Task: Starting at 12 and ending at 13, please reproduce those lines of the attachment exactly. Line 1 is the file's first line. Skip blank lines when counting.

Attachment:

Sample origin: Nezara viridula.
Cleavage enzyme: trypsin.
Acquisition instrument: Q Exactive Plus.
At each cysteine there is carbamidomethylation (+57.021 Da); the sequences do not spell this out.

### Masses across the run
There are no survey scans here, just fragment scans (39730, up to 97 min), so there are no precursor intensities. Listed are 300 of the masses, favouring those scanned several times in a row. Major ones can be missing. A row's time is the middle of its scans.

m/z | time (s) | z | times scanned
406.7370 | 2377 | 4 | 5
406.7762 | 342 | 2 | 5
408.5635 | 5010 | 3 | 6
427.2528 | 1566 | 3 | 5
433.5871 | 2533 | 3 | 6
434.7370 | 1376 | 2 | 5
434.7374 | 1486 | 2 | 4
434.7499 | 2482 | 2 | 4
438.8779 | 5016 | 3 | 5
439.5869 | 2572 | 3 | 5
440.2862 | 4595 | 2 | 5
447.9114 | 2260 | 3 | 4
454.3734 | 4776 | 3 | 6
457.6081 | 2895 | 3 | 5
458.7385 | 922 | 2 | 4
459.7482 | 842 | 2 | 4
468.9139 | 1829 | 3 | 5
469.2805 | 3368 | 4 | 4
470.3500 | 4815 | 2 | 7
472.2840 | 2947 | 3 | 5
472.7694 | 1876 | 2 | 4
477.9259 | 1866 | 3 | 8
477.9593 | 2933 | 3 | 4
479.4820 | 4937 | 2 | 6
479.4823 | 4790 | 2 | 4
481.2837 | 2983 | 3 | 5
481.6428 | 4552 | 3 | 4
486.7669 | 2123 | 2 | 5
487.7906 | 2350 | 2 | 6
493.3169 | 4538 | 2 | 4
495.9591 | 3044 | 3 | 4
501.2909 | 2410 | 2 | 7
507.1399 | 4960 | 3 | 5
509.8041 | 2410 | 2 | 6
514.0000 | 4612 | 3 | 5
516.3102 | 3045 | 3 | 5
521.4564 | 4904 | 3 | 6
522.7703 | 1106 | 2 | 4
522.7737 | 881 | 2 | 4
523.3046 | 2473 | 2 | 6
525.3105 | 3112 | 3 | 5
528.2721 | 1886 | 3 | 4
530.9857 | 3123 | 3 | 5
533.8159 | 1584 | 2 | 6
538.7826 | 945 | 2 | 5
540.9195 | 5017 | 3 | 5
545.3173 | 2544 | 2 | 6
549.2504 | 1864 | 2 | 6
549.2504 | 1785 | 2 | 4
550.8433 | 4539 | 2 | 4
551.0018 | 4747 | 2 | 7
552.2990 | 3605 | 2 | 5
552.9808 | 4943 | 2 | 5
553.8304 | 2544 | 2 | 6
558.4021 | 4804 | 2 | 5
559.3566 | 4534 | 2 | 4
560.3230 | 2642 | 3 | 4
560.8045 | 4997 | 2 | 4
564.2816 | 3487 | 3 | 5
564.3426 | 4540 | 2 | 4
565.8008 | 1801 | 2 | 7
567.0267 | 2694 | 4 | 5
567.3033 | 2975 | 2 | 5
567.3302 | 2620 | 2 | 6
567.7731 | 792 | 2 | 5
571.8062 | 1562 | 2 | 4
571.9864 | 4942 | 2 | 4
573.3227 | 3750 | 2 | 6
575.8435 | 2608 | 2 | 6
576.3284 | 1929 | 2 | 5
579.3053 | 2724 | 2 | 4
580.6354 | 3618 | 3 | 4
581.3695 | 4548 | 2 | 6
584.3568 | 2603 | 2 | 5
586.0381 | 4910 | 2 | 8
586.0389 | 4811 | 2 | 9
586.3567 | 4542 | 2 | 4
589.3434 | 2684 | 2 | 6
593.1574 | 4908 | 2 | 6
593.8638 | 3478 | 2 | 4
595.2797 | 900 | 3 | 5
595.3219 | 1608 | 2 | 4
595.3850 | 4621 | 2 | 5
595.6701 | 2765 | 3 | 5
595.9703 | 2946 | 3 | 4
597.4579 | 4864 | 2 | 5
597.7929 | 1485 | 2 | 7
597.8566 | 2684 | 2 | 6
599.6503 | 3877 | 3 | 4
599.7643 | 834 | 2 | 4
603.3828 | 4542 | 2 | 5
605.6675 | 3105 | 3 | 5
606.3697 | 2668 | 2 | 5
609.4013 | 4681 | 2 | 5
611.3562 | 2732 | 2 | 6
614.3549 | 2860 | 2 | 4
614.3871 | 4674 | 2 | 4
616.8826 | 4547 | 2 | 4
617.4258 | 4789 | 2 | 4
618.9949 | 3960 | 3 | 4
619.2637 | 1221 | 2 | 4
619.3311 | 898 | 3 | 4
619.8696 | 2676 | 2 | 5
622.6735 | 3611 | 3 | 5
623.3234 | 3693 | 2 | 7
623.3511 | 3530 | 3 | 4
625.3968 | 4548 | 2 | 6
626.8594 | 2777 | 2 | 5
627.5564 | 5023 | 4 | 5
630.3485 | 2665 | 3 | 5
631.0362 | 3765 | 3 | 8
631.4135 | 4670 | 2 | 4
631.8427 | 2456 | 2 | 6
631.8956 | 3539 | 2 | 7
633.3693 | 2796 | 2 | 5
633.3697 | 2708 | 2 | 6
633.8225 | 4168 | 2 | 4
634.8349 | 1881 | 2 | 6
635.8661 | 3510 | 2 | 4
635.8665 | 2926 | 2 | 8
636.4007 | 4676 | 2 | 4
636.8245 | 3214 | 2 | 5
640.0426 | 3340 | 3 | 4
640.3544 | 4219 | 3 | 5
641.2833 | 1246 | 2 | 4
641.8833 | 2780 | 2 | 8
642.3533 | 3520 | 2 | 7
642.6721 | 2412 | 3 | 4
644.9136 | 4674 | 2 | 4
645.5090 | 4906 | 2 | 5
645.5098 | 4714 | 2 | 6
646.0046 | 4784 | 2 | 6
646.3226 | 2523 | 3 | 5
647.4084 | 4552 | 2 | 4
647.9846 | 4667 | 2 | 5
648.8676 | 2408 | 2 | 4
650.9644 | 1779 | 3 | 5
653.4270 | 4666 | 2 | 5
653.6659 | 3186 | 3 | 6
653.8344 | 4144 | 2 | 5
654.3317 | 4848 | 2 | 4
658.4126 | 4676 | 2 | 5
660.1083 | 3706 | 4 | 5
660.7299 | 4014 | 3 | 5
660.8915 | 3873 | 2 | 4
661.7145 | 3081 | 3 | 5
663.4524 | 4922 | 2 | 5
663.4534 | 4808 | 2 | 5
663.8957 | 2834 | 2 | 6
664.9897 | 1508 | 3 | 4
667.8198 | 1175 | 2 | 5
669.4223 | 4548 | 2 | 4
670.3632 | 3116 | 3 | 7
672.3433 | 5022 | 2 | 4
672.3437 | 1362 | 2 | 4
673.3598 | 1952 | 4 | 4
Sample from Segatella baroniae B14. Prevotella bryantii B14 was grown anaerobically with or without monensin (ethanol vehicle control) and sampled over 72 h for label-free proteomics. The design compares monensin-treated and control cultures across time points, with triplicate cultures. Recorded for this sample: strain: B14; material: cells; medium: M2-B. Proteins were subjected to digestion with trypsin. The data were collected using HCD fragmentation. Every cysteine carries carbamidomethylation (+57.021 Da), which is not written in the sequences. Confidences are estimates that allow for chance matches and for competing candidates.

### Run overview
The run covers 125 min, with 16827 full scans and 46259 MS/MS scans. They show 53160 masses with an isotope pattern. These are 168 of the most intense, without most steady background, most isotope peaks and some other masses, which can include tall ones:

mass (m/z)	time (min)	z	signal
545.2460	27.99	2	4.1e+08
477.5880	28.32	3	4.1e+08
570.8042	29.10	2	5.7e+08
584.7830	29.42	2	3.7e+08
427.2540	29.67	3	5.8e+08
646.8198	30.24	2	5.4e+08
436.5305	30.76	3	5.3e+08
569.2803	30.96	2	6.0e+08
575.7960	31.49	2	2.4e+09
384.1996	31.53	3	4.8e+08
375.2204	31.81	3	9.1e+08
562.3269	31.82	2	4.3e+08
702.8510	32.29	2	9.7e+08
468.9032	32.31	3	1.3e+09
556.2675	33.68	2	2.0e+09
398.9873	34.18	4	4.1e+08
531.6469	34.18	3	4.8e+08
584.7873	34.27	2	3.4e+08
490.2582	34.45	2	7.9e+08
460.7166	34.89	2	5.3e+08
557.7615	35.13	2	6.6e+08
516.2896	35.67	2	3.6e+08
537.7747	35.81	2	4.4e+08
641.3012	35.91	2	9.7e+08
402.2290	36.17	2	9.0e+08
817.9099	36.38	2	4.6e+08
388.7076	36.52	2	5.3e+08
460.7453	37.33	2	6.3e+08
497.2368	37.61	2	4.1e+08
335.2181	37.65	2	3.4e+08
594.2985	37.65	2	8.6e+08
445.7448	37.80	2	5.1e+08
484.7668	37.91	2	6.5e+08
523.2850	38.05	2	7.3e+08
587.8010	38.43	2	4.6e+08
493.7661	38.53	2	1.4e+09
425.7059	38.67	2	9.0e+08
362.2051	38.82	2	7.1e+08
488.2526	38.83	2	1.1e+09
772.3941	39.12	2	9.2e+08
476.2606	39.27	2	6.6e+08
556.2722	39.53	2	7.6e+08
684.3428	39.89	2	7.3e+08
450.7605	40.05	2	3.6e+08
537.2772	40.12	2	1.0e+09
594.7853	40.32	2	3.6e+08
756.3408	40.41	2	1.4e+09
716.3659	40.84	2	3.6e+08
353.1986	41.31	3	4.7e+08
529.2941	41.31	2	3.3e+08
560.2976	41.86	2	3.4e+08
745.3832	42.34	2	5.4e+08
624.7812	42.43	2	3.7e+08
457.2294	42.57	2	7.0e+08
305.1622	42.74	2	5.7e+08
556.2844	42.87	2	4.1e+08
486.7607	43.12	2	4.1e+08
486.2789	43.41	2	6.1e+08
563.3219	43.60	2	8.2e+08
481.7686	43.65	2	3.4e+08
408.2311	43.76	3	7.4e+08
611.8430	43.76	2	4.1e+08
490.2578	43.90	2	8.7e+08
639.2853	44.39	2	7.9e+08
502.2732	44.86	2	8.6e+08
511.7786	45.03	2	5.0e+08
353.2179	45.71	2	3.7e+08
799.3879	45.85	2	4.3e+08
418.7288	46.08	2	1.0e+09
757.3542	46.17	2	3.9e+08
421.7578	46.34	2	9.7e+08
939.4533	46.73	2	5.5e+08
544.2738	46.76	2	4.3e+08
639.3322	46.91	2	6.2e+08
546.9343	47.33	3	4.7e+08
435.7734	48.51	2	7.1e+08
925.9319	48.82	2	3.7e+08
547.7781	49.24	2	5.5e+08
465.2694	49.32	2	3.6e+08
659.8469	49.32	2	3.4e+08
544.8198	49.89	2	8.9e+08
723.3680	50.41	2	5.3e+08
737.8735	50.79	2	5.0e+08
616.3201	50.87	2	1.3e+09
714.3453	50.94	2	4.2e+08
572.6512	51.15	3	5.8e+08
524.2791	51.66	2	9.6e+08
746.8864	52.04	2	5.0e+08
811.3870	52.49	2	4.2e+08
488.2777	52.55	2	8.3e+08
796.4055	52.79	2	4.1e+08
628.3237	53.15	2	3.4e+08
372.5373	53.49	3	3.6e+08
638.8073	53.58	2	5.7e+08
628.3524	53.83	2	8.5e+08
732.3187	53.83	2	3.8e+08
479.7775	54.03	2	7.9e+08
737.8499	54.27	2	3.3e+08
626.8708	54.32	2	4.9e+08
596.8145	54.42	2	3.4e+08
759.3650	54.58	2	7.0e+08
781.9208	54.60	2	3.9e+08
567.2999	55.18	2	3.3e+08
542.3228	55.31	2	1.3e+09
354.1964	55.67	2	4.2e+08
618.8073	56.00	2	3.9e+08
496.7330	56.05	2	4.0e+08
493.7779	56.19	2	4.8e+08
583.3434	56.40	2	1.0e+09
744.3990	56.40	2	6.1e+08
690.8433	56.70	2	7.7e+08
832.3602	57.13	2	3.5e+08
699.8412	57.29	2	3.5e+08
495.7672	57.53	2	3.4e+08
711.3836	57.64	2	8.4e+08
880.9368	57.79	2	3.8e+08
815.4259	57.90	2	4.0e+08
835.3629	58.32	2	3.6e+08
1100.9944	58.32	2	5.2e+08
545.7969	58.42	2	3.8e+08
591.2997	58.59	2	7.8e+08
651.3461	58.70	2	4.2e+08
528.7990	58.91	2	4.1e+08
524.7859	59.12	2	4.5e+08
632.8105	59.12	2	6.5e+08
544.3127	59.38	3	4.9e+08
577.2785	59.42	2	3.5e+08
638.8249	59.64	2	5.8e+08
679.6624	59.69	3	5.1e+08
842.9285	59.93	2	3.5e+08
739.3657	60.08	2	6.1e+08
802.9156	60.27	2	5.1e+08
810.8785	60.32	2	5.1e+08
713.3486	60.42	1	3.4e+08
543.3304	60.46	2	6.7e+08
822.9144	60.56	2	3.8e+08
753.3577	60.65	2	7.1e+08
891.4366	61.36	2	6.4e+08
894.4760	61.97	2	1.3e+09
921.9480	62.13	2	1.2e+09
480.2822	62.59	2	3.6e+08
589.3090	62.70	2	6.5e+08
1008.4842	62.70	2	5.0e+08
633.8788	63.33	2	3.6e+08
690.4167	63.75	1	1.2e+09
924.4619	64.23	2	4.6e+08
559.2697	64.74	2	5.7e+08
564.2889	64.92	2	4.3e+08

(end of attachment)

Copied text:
433.5871 | 2533 | 3 | 6
434.7370 | 1376 | 2 | 5